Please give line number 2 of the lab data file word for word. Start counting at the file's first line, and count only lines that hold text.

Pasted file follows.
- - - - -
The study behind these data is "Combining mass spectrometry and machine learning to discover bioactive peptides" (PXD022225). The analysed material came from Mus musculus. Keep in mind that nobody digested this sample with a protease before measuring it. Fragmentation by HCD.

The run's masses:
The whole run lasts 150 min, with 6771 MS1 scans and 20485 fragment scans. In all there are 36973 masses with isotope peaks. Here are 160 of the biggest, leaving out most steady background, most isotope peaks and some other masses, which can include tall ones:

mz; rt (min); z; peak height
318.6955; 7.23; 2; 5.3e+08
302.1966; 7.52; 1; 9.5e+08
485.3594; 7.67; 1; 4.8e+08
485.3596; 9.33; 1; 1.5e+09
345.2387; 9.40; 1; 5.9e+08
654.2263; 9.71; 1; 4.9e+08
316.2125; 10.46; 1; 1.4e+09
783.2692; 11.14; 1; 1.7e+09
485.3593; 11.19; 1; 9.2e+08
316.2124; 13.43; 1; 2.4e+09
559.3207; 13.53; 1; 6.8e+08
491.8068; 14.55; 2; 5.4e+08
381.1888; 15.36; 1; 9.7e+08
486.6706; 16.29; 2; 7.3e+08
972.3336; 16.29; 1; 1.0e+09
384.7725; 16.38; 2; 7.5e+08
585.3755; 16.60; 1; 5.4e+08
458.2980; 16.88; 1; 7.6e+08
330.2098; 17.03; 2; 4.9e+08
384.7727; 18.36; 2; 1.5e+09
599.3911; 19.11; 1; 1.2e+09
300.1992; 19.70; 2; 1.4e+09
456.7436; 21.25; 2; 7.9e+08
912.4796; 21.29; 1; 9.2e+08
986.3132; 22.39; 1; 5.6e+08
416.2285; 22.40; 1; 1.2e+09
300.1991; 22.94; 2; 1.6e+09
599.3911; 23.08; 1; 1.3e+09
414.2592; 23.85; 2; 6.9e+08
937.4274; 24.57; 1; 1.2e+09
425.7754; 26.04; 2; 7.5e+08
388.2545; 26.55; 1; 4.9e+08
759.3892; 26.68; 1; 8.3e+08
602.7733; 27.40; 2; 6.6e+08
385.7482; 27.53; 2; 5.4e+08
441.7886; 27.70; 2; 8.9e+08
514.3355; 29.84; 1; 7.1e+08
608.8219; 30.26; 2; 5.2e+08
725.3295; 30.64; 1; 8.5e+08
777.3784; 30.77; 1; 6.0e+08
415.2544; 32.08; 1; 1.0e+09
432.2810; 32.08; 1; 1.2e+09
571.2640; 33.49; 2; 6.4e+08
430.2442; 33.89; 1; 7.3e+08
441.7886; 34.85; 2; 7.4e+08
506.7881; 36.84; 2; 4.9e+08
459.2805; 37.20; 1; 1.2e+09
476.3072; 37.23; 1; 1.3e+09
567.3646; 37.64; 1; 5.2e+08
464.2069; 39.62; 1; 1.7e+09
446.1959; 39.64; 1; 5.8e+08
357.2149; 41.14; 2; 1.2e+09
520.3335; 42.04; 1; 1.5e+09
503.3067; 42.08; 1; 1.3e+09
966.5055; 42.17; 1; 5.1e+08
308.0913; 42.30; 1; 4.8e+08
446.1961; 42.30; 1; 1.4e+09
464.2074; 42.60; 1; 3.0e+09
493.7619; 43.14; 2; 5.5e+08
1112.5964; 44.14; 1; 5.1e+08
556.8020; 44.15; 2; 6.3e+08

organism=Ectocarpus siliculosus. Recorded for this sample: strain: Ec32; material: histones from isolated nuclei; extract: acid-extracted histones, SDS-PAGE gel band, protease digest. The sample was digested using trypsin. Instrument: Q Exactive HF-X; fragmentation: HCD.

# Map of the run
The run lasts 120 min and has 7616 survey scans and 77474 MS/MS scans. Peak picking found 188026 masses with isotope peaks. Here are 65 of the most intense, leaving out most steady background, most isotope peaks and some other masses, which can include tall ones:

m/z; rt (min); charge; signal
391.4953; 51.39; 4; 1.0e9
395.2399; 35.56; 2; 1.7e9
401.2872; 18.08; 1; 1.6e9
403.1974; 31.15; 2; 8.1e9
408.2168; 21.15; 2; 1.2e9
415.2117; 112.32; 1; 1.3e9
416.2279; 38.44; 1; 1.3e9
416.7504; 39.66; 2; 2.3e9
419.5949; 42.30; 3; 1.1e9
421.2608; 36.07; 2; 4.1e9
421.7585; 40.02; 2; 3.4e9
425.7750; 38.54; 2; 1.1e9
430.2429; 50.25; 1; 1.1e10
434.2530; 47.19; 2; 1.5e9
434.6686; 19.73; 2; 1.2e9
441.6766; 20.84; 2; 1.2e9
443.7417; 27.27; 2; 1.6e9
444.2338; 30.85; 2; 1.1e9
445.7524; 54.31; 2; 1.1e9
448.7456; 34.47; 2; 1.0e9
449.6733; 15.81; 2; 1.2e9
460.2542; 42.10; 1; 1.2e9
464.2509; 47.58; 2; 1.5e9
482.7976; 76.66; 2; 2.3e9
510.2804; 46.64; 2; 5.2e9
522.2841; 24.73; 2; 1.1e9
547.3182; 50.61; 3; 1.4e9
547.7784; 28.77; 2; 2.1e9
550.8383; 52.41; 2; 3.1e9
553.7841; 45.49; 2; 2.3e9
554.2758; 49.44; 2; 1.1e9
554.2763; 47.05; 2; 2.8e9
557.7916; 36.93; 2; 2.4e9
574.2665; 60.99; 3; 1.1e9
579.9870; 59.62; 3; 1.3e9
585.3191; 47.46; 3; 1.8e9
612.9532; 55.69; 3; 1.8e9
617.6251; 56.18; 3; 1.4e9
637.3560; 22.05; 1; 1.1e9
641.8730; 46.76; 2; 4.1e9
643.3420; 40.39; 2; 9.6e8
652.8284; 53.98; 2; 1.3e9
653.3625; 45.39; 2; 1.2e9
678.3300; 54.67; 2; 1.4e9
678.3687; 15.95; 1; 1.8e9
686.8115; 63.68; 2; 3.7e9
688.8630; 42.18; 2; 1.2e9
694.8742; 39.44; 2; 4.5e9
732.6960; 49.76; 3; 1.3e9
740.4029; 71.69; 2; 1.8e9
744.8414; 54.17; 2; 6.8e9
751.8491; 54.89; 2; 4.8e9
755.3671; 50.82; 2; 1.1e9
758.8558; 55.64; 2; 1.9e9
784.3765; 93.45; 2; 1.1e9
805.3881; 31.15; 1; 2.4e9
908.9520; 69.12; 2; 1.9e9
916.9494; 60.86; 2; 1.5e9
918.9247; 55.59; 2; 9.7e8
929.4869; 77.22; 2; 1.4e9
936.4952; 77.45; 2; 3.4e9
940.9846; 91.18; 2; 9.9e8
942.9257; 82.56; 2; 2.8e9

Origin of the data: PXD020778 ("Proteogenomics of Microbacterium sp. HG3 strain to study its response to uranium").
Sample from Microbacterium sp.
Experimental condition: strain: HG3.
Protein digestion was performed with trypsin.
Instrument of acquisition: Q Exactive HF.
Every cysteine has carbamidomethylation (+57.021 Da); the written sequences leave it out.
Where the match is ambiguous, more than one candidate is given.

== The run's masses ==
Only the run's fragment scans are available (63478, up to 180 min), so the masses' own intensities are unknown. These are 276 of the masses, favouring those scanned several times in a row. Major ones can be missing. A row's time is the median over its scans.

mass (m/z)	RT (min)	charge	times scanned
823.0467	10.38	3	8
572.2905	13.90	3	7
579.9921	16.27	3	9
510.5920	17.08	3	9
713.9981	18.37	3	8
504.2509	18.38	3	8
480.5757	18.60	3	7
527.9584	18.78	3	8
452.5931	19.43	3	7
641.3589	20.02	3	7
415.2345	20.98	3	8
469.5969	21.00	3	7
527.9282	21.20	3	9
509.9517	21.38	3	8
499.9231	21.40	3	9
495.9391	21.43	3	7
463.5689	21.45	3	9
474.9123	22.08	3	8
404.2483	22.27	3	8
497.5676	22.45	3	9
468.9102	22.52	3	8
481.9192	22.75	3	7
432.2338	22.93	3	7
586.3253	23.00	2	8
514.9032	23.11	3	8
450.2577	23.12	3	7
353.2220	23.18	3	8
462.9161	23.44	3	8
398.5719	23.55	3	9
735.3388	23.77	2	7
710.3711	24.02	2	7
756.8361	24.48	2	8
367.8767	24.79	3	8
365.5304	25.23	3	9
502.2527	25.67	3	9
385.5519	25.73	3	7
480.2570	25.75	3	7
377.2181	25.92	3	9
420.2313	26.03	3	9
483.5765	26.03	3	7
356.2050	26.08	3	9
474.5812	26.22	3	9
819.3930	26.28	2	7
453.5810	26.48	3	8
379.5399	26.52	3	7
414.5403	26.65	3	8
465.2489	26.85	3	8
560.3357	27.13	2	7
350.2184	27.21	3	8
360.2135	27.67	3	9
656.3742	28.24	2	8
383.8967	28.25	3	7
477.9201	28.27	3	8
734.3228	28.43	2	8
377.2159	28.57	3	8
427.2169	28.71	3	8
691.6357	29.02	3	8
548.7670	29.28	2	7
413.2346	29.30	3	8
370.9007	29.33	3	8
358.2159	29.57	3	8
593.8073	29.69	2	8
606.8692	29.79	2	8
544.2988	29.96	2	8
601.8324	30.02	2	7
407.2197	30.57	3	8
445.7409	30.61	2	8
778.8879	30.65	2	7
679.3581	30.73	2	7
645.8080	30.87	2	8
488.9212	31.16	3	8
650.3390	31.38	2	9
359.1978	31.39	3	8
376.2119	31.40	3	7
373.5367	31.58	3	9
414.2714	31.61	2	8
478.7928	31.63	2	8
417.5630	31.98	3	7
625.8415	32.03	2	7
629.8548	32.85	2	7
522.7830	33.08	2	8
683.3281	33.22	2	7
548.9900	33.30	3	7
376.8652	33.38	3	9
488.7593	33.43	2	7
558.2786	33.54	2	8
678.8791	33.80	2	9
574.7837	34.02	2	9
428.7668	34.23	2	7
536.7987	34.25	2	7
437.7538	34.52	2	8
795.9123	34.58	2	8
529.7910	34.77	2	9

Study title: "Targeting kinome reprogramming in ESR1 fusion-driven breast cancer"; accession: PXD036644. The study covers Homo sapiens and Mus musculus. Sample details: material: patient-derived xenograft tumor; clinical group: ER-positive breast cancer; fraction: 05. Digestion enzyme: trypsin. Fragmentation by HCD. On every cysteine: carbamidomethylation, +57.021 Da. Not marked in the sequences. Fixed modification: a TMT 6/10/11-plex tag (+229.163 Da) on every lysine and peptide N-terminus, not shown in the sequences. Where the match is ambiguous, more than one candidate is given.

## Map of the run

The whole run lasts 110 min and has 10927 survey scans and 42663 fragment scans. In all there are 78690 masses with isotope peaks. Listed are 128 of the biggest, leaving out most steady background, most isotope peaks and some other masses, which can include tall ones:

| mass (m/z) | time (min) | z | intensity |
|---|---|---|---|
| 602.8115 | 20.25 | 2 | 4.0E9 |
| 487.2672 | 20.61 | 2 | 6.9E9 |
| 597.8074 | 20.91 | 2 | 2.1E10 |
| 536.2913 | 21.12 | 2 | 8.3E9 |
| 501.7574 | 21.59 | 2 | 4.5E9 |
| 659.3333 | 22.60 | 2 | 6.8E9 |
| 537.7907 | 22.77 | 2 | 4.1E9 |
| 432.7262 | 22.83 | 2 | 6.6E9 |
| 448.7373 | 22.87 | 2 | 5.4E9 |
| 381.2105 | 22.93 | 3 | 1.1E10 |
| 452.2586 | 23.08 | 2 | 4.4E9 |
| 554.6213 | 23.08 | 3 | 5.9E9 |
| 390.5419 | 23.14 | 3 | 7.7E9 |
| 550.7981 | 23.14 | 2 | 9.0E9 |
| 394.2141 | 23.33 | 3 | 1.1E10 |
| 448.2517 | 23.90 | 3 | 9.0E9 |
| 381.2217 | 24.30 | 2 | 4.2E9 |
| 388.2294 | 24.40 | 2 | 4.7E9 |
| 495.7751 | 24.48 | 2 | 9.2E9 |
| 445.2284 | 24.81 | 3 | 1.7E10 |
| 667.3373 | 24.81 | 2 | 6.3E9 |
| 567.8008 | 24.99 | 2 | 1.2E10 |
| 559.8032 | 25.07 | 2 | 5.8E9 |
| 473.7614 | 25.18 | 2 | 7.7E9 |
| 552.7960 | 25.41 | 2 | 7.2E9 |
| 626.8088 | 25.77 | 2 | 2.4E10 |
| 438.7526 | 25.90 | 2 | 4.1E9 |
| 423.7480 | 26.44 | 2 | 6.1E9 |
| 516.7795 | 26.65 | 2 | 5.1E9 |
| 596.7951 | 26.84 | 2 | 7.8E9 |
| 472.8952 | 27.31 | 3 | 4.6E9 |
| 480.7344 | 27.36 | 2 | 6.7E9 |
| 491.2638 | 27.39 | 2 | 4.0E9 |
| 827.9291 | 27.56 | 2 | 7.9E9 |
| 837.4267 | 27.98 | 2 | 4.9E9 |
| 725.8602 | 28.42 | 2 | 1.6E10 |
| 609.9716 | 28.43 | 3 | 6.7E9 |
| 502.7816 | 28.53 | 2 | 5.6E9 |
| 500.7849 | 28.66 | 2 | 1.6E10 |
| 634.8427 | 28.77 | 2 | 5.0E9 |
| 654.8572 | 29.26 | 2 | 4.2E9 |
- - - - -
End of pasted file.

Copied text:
The run's masses: